Just 90 minutes drive west of the nation’s capital, within the shadow of Massanutten Mountain in the George Washington National Forest sits the historic Abraham Beydler House [pron bye-dler], built circa 1790, and on the National Register of Historic Places. The original manor house is of the Federal architectural style, constructed of stone and brick made on the property, incorporating foundations built from stacked fieldstones of limestone and slate.
The manor house, and related structures, have become known as Valhalla Farm, consisting of the original house plus ‘ell’addition dating to the mid 1800’s, a smokehouse and artists studio . The interior of the main house retains original horsehair plaster walls, while the floors are heart-of-pine planks with sawdust caulking between the planks. All of the doors are of six-panel design, consisting of two-inch thick planks, with many of the doors still with their original hardware. A boxed staircase connects the first-floor dining room with the upstairs.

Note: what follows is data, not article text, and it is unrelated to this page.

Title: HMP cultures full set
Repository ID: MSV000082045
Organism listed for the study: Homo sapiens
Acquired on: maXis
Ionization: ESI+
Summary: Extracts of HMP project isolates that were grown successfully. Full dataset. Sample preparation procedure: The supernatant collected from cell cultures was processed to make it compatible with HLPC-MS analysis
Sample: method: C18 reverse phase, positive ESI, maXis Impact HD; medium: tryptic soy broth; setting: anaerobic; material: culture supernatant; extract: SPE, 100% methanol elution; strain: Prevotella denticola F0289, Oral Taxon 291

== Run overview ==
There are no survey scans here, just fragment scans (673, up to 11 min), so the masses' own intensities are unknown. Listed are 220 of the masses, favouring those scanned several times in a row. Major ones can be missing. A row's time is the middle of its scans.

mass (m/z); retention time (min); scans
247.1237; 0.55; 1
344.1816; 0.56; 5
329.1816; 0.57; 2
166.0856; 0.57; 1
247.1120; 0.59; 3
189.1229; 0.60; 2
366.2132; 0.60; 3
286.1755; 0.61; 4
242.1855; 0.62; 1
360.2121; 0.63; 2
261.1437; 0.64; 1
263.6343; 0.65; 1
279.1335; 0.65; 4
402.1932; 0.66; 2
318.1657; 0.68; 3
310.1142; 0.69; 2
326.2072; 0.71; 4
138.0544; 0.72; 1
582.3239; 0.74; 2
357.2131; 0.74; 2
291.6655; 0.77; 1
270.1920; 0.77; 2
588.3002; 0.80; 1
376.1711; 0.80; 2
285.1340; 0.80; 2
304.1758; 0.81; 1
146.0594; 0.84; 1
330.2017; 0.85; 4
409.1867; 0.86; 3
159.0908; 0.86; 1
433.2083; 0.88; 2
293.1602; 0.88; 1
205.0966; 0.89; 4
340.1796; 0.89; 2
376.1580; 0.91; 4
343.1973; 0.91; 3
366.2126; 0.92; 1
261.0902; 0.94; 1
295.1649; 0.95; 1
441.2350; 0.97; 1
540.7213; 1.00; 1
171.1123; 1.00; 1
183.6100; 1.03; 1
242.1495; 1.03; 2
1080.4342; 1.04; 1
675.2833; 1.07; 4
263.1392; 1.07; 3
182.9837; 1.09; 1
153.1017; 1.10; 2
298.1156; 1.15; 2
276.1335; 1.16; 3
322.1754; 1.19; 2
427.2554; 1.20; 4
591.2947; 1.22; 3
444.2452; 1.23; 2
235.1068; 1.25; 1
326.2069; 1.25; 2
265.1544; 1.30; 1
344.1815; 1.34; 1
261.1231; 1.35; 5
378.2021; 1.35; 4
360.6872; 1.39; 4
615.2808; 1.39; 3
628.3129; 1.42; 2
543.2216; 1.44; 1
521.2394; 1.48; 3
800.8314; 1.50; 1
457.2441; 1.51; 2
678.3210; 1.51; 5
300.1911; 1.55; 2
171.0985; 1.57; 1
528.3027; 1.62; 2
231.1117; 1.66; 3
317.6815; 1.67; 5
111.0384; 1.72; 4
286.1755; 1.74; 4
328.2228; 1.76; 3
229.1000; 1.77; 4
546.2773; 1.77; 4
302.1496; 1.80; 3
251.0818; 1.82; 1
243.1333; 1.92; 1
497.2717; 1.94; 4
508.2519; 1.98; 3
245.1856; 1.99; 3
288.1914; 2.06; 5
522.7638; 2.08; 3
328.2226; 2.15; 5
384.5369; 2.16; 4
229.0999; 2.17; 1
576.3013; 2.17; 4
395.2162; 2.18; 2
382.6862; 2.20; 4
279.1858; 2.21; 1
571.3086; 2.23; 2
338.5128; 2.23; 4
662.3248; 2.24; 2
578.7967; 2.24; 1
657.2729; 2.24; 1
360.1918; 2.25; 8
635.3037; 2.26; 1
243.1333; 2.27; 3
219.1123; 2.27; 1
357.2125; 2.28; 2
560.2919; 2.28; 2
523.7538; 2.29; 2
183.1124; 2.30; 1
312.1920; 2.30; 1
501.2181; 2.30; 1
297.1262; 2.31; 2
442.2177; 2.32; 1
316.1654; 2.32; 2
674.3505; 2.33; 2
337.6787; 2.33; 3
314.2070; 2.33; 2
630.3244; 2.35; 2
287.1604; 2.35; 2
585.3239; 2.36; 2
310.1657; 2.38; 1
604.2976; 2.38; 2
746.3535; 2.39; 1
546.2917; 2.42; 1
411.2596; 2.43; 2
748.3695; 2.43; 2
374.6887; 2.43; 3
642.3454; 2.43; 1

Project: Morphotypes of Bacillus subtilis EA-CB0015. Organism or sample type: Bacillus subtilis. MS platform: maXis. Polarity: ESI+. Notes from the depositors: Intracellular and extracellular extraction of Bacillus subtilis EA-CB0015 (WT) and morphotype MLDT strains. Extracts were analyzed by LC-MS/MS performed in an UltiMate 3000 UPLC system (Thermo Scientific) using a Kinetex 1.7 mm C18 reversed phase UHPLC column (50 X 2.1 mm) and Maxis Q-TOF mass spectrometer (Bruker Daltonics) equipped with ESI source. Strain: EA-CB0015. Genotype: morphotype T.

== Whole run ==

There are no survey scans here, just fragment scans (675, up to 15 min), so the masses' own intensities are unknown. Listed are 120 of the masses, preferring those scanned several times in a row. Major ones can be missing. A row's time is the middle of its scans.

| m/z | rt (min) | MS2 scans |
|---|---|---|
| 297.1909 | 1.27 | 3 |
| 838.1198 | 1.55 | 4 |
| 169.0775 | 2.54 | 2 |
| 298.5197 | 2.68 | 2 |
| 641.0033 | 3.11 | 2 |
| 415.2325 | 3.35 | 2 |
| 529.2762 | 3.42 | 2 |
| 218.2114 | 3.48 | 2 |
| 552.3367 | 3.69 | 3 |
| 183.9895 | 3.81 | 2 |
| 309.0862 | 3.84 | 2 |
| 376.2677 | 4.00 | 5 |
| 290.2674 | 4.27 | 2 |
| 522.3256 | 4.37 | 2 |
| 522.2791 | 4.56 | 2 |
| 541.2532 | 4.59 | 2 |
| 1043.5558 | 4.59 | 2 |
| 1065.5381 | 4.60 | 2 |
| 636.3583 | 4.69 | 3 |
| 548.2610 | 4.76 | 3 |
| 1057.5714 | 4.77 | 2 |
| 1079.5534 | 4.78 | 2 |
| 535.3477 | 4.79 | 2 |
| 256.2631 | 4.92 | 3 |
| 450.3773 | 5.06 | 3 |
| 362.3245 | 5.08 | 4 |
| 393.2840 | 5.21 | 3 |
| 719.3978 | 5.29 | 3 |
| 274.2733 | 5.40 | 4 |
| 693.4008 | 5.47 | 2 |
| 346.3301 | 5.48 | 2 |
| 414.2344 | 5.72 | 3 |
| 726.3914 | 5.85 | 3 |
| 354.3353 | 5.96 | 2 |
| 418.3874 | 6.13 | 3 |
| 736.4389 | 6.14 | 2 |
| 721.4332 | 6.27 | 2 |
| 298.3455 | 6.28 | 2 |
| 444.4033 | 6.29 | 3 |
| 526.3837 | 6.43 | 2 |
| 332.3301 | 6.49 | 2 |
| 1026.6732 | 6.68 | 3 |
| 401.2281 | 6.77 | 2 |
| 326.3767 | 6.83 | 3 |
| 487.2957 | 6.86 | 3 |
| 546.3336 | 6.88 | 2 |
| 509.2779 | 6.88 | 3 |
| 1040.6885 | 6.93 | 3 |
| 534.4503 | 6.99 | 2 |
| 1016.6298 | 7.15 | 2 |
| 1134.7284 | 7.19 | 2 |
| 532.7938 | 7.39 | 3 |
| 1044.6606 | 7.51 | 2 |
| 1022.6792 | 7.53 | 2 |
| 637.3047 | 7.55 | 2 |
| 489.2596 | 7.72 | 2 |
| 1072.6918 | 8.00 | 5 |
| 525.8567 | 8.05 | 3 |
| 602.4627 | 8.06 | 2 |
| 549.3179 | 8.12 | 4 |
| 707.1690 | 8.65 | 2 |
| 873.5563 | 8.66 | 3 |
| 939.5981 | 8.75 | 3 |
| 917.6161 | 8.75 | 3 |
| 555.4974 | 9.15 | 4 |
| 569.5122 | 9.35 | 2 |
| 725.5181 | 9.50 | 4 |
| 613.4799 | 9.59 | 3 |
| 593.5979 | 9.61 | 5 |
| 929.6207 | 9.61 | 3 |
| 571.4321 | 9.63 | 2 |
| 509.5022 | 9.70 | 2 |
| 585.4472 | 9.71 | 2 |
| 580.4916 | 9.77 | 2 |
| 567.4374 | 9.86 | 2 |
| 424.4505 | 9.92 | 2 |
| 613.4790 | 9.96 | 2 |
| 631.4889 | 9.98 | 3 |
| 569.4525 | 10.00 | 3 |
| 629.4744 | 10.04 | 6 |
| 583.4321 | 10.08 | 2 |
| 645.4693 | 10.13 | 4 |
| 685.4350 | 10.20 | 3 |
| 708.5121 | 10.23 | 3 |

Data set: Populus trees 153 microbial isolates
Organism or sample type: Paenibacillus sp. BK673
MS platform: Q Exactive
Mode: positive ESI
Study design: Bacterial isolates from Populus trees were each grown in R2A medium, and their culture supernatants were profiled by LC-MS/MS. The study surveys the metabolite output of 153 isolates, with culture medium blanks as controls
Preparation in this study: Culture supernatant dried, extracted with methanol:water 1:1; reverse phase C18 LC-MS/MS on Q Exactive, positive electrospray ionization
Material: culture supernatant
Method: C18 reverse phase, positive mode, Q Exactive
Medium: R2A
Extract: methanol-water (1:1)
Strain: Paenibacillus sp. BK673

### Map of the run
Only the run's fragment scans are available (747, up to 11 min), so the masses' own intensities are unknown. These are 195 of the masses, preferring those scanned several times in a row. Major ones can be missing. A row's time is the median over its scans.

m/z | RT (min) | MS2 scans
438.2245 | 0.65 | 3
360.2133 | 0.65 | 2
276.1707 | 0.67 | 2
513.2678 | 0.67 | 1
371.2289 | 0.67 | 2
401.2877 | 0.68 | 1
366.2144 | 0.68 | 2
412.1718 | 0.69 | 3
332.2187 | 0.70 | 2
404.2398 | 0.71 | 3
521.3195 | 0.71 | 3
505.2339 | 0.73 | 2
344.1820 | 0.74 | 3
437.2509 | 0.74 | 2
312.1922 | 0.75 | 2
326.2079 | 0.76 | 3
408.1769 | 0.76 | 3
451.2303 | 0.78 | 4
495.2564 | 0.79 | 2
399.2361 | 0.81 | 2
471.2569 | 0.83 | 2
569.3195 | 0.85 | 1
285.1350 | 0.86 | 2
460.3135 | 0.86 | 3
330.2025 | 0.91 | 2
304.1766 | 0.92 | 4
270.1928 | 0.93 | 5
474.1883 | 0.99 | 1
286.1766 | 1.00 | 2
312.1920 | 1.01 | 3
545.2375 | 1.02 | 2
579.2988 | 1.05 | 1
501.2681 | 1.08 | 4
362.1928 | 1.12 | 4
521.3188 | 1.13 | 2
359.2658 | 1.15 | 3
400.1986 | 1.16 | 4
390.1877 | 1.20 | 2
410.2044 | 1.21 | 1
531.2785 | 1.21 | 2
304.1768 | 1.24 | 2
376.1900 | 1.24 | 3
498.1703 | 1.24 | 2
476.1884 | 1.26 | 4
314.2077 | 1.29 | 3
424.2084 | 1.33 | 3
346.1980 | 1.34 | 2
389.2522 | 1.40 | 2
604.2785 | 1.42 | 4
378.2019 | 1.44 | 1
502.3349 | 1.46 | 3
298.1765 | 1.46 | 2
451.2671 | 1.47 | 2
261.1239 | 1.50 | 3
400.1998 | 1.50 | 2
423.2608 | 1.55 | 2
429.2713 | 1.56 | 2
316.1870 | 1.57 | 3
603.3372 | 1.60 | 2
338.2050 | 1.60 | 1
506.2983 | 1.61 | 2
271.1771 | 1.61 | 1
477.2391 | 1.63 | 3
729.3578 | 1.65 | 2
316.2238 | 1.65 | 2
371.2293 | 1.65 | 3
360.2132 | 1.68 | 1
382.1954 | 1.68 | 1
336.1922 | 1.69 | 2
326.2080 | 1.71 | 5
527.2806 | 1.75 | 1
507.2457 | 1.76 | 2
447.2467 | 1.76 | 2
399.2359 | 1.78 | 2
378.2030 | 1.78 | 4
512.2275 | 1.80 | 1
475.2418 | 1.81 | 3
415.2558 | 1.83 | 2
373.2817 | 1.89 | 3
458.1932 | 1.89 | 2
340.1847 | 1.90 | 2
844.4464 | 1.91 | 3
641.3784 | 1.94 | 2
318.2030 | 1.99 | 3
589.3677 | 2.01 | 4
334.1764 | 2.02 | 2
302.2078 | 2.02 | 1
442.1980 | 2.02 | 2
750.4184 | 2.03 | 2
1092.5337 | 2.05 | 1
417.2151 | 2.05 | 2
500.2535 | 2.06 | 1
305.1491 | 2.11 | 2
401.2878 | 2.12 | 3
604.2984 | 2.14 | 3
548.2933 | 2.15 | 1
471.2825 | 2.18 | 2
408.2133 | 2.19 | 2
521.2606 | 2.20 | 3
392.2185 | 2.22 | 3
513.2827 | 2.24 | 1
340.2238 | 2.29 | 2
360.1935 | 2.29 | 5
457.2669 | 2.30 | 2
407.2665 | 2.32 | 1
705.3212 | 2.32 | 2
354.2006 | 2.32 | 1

The parlor includes a number of important ornamental features including cupboards with carvings reputedly crafted by Hessian soldiers who had remained in Virginia following the Revolutionary War.
Further rooms include four bedrooms; a formal dining room; an entry hall/library; an additional summer kitchen in the smokehouse; an enclosed porch; a sleeping porch; three basement rooms including an original egg room which retains wall markings depicting egg count.
The property lies on 9.3 acres with open fields stretching south from the house to the banks of the North Fork of the Shenandoah River. There is an in-ground pool with fencing.
Valhalla Farm represents a wonderful opportunity to acquire an historic manor house, with copious fascinating features in an area of great beauty and tranquility - a tranquil yet easy to reach getaway from city life.
Peter writes for his local magazine, Country Zest & Style, as its Wine Editor. He also enjoys writing blogs on interesting and pertinent real estate matters, so please follow!